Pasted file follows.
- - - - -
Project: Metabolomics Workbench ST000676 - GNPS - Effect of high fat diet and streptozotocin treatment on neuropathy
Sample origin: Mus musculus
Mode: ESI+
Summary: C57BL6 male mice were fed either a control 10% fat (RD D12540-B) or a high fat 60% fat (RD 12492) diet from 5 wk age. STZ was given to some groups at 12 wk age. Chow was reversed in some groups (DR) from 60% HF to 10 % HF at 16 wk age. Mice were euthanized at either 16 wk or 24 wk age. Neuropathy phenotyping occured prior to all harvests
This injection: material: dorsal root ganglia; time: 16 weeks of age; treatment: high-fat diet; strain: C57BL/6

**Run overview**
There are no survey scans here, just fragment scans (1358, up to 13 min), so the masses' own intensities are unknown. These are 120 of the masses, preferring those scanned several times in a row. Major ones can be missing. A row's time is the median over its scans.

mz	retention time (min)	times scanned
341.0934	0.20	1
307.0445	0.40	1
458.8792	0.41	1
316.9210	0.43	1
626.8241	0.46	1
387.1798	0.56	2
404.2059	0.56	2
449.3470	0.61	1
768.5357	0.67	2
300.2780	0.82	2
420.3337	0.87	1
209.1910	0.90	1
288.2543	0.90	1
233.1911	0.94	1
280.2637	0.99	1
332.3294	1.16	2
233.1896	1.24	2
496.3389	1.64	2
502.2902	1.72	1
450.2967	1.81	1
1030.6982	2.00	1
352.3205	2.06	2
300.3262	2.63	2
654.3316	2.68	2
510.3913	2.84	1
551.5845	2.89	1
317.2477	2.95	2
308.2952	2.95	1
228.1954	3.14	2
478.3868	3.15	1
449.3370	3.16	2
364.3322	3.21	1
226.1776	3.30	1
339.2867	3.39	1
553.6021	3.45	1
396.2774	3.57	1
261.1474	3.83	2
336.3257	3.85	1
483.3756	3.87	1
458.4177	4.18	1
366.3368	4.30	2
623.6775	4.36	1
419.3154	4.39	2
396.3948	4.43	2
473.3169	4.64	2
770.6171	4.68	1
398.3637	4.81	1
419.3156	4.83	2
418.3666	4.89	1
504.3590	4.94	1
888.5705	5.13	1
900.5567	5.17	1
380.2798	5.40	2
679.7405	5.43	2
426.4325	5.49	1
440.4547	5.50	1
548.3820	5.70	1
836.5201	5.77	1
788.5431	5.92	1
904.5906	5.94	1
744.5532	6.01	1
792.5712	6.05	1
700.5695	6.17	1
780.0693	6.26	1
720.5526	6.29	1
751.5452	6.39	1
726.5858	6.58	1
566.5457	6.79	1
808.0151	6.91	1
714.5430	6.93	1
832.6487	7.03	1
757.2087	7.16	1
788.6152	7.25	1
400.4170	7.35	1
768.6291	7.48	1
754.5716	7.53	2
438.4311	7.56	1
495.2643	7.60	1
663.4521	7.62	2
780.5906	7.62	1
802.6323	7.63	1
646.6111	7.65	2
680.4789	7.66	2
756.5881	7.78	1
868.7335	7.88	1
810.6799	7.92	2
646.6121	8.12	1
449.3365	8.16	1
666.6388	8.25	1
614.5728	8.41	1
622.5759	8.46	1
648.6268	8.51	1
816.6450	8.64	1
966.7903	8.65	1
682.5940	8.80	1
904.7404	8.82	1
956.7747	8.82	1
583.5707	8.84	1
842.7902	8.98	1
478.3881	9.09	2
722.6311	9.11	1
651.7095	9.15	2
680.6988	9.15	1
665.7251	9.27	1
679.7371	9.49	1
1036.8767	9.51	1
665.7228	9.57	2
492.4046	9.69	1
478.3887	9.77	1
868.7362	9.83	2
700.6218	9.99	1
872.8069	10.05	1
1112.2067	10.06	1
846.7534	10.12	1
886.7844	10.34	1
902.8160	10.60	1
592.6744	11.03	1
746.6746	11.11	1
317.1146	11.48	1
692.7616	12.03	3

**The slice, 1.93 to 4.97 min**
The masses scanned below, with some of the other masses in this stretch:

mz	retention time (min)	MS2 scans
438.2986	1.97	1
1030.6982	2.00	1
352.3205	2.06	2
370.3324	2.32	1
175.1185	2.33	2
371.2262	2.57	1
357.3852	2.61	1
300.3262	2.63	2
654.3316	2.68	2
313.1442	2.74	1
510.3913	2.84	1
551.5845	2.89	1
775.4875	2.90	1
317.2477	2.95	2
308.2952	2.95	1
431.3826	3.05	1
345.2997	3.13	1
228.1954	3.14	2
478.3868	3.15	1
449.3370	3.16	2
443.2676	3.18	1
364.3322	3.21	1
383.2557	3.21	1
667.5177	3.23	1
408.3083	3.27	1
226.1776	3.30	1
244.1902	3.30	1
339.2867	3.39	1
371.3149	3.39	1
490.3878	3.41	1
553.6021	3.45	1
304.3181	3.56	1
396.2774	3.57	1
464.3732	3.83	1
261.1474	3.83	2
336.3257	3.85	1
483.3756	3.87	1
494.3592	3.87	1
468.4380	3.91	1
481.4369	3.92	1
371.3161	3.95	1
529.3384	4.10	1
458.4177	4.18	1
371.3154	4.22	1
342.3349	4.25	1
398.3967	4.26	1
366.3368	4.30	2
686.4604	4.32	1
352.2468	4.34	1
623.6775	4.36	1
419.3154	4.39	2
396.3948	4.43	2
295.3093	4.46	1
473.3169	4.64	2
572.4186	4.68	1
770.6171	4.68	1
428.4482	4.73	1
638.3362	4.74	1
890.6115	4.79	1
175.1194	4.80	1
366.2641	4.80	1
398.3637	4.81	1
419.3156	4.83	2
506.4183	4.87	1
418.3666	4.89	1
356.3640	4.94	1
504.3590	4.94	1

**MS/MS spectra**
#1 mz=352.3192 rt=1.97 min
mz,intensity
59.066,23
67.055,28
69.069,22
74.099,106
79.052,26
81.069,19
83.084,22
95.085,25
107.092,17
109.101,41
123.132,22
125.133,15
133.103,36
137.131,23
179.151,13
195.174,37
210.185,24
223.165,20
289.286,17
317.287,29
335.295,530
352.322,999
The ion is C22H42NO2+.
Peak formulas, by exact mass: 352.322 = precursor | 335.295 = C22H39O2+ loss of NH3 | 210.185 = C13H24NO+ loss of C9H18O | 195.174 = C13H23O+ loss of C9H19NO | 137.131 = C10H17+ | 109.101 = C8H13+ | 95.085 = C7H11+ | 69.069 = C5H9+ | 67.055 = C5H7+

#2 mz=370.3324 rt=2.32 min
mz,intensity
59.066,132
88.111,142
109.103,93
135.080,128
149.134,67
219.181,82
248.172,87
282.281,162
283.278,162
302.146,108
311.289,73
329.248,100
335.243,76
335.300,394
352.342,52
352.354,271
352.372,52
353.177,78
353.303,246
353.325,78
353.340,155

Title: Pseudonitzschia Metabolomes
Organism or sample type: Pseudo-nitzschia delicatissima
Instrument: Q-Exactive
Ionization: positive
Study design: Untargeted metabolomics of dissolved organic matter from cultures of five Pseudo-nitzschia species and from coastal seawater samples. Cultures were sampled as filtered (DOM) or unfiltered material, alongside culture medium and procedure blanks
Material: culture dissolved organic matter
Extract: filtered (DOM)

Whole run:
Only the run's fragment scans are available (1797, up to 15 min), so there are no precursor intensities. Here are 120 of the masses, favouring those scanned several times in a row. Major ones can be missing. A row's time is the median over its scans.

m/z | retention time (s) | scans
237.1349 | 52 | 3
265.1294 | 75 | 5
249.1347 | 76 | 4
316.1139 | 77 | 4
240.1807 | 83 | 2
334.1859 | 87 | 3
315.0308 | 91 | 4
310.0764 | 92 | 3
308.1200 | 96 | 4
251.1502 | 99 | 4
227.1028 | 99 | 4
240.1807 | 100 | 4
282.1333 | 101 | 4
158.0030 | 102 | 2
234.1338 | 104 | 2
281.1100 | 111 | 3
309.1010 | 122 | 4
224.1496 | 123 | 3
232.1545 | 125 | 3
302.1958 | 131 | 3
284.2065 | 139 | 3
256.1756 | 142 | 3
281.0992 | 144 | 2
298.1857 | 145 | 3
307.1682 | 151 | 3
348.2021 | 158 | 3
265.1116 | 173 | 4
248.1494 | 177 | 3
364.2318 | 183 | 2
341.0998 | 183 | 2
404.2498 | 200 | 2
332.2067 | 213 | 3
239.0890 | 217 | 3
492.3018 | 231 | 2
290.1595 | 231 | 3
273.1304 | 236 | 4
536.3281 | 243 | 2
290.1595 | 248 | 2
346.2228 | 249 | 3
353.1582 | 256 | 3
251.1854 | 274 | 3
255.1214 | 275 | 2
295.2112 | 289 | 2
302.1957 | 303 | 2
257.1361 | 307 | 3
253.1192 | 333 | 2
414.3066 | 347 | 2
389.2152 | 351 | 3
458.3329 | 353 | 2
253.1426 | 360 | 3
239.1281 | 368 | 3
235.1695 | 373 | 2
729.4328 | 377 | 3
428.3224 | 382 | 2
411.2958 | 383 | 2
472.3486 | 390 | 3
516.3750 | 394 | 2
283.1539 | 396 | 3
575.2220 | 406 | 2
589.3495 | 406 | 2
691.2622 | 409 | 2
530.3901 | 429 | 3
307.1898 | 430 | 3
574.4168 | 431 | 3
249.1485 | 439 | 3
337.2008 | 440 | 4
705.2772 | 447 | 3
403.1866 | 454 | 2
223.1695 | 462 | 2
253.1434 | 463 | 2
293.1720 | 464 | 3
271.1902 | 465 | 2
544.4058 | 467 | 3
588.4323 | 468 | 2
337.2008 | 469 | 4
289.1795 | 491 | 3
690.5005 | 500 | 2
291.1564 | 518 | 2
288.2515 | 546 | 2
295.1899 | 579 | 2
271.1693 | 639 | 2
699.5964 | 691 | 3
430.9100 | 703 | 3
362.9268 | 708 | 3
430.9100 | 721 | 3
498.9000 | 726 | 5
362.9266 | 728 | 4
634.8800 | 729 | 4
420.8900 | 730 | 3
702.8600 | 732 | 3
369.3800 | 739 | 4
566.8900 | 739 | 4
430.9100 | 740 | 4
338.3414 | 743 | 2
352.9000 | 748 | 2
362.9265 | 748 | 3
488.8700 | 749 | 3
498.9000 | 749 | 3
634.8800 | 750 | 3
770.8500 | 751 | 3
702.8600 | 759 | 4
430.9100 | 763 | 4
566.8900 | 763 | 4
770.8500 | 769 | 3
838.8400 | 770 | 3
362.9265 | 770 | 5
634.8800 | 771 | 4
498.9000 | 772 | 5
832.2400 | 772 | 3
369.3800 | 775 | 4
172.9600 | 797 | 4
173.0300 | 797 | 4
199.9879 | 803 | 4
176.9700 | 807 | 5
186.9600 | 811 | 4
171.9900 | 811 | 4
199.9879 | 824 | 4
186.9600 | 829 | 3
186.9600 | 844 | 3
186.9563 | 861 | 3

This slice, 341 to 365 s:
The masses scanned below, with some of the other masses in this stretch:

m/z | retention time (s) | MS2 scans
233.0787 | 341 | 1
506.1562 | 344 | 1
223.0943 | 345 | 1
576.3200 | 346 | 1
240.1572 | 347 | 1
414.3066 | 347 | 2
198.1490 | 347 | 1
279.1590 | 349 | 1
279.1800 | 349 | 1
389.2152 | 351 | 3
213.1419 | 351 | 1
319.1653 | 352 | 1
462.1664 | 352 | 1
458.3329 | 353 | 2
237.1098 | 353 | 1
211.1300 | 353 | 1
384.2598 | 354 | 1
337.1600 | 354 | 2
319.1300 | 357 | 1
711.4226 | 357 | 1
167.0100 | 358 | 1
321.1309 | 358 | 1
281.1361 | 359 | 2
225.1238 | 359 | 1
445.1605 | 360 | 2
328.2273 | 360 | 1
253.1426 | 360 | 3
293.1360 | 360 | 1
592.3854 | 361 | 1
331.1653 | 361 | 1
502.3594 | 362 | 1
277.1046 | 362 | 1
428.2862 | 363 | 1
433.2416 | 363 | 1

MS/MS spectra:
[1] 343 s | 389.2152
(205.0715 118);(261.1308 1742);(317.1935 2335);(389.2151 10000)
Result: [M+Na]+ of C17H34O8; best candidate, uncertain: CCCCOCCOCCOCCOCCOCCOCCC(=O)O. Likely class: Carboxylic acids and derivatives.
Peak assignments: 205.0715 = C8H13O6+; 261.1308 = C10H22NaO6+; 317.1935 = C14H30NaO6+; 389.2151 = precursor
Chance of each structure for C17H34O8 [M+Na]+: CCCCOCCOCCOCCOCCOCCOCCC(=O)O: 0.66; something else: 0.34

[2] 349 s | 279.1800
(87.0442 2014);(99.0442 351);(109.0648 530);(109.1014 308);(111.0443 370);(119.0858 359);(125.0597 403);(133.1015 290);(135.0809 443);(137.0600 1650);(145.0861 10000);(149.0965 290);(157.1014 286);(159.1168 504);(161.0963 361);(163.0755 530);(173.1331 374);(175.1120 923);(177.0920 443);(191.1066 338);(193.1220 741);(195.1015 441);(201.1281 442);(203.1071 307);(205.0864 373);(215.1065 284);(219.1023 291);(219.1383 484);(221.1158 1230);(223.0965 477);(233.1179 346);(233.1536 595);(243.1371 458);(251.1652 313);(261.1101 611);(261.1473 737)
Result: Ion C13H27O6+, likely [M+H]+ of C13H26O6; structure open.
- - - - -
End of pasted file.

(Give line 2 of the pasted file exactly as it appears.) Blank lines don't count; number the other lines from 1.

Sample origin: Mus musculus